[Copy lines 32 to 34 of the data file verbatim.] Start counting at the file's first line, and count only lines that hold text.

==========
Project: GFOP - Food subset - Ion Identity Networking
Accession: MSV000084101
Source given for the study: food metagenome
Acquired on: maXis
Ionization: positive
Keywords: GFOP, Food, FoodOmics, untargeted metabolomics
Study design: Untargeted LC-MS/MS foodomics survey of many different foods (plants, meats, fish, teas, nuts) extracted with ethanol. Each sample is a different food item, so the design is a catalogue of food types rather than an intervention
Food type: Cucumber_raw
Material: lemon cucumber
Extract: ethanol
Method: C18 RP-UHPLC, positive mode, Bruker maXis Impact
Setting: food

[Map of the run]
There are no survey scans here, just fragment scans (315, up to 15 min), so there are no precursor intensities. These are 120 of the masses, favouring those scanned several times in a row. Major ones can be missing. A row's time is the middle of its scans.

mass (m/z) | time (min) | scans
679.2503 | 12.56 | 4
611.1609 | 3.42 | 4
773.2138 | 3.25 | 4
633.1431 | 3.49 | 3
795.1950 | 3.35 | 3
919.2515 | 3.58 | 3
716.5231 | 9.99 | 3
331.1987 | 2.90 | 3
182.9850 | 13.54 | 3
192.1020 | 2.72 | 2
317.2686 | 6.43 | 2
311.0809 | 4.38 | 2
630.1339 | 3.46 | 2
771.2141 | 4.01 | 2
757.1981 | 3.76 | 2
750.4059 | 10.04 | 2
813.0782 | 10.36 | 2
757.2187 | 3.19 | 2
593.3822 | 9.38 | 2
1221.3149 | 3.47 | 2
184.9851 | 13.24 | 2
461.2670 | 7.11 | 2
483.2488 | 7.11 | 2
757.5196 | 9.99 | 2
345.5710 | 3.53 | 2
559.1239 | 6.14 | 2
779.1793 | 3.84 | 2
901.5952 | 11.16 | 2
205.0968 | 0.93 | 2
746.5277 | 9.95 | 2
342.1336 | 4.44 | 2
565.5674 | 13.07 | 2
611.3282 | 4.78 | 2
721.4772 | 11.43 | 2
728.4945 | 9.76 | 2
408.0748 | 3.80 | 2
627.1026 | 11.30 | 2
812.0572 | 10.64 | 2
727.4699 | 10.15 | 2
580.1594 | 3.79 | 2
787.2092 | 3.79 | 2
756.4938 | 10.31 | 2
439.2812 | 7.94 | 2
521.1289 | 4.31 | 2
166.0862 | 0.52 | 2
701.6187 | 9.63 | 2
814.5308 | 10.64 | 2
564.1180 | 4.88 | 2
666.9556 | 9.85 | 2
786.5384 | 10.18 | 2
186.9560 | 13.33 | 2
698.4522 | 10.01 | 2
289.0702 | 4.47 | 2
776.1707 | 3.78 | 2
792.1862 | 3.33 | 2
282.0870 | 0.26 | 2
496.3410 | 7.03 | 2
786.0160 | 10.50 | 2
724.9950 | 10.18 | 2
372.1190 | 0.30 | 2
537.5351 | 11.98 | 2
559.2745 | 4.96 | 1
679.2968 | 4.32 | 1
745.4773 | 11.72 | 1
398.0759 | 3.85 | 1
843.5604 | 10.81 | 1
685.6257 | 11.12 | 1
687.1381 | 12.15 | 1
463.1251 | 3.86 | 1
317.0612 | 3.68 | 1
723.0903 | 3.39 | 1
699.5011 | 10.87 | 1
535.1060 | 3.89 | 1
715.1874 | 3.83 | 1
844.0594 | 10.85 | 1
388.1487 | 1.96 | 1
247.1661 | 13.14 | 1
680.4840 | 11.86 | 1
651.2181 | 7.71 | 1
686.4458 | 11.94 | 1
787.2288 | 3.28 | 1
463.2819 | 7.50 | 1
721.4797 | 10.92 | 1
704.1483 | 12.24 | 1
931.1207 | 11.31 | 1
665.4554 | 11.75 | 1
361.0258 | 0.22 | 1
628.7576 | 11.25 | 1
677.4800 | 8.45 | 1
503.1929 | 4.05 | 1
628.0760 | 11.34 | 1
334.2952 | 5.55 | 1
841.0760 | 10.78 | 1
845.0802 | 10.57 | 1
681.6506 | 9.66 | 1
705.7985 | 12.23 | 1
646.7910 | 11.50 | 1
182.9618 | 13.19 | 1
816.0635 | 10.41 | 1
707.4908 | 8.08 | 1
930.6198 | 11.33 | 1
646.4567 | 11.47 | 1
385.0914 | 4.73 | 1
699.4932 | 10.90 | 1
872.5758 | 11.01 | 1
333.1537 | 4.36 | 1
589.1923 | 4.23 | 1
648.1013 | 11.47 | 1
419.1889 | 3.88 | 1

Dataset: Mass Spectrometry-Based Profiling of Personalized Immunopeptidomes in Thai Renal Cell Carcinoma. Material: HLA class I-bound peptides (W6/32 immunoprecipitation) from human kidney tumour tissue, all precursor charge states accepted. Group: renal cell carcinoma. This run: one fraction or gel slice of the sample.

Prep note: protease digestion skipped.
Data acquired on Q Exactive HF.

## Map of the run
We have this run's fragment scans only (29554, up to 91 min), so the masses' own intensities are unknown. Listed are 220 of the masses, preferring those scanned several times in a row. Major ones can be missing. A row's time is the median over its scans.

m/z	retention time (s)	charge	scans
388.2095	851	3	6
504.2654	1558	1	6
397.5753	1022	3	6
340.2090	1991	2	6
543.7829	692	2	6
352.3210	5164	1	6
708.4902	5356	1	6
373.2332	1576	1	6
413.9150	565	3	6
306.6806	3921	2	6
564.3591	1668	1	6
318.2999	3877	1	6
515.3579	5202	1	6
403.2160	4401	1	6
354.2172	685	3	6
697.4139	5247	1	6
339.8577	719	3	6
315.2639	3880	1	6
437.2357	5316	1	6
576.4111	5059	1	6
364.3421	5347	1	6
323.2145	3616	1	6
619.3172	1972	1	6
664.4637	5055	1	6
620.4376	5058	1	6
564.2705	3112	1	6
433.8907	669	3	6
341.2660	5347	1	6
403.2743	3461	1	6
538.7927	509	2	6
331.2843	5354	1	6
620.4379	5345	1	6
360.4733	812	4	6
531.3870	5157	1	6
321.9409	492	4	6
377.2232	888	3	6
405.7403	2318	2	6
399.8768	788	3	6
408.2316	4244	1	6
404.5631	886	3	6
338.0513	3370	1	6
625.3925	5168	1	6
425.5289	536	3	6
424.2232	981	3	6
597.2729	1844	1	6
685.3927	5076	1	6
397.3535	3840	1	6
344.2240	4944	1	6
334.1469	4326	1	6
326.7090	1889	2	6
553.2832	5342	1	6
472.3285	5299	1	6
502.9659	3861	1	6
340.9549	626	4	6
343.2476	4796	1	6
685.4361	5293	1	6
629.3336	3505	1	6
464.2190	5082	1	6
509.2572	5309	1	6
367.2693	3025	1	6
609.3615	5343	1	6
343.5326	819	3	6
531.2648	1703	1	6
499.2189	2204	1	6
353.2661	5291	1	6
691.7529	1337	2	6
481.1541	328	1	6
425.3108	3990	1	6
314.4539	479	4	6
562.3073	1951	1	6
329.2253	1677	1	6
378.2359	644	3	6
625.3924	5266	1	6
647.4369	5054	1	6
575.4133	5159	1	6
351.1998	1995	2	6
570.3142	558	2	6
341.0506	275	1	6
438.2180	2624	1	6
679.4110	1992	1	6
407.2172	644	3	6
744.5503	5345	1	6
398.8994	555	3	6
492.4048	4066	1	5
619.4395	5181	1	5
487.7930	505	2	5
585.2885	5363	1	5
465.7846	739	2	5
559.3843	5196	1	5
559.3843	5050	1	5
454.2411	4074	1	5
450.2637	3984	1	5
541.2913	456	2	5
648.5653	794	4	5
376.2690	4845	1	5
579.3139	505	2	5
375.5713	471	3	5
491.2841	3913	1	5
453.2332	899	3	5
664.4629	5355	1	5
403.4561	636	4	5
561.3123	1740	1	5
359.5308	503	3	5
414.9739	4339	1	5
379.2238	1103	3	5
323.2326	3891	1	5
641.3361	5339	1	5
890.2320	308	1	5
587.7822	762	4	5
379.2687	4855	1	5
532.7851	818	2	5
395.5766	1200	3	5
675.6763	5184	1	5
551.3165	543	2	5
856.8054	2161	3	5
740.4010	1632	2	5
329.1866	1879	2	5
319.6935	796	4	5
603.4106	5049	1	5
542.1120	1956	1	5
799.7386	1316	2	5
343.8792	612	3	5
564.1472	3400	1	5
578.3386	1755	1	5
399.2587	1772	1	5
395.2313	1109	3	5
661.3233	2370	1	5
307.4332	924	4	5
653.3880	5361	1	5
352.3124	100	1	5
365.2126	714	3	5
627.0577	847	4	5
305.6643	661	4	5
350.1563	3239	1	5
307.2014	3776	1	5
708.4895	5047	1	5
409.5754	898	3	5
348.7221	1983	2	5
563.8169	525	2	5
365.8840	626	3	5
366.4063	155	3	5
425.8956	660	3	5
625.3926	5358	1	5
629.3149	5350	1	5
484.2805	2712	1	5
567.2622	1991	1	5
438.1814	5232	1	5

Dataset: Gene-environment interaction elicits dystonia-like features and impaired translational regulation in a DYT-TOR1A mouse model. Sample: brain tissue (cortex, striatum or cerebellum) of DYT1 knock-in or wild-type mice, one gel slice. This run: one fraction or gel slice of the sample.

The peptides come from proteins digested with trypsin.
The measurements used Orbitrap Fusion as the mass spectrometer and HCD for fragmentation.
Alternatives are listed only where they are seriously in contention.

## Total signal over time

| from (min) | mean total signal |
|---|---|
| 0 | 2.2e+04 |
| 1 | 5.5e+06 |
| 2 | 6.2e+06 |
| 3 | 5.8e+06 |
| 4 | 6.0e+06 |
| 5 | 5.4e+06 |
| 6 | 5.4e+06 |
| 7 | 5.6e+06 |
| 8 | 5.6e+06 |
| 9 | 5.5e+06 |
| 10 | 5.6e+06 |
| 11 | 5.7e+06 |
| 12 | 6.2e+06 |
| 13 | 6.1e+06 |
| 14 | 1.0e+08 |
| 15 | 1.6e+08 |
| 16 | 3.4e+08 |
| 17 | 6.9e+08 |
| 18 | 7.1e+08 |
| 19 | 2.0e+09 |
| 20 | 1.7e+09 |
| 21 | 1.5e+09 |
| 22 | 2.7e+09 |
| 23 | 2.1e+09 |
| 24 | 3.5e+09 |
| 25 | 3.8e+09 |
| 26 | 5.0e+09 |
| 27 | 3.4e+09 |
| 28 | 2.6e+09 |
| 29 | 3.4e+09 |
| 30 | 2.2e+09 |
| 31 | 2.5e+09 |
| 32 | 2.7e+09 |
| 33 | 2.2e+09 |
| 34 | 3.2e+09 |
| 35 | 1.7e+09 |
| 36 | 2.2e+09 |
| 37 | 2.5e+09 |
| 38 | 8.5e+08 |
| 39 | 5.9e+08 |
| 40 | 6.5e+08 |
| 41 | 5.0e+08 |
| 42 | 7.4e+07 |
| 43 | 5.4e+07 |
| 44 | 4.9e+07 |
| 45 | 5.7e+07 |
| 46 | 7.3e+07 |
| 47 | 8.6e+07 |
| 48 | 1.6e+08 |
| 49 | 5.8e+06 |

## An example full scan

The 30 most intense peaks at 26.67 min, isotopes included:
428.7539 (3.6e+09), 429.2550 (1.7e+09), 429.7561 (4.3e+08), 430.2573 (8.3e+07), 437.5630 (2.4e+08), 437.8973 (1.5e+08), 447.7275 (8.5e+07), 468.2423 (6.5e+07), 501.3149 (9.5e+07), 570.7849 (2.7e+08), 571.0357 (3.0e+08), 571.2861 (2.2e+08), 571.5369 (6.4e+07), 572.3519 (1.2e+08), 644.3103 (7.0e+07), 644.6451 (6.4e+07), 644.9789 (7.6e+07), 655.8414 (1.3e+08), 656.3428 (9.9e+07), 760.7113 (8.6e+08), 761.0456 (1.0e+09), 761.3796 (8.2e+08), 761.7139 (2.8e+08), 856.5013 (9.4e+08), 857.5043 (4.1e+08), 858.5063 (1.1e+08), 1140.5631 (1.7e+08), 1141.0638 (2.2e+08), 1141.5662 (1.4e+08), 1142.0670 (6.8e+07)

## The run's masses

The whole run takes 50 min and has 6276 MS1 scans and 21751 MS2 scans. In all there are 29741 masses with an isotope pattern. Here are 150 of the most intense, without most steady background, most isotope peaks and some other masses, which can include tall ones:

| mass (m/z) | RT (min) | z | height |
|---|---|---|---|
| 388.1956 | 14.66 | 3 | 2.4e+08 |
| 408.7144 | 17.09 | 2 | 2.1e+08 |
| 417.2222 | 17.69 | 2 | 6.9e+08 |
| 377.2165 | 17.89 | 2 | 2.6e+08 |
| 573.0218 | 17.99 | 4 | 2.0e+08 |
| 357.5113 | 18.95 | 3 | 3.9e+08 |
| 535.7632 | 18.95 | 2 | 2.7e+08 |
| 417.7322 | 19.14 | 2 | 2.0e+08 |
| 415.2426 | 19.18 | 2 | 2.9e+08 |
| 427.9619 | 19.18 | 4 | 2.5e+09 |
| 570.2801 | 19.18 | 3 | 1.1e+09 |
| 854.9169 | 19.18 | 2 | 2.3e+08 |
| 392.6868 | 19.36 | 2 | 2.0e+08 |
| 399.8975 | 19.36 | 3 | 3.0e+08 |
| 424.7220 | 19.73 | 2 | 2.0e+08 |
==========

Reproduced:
813.0782 | 10.36 | 2
757.2187 | 3.19 | 2
593.3822 | 9.38 | 2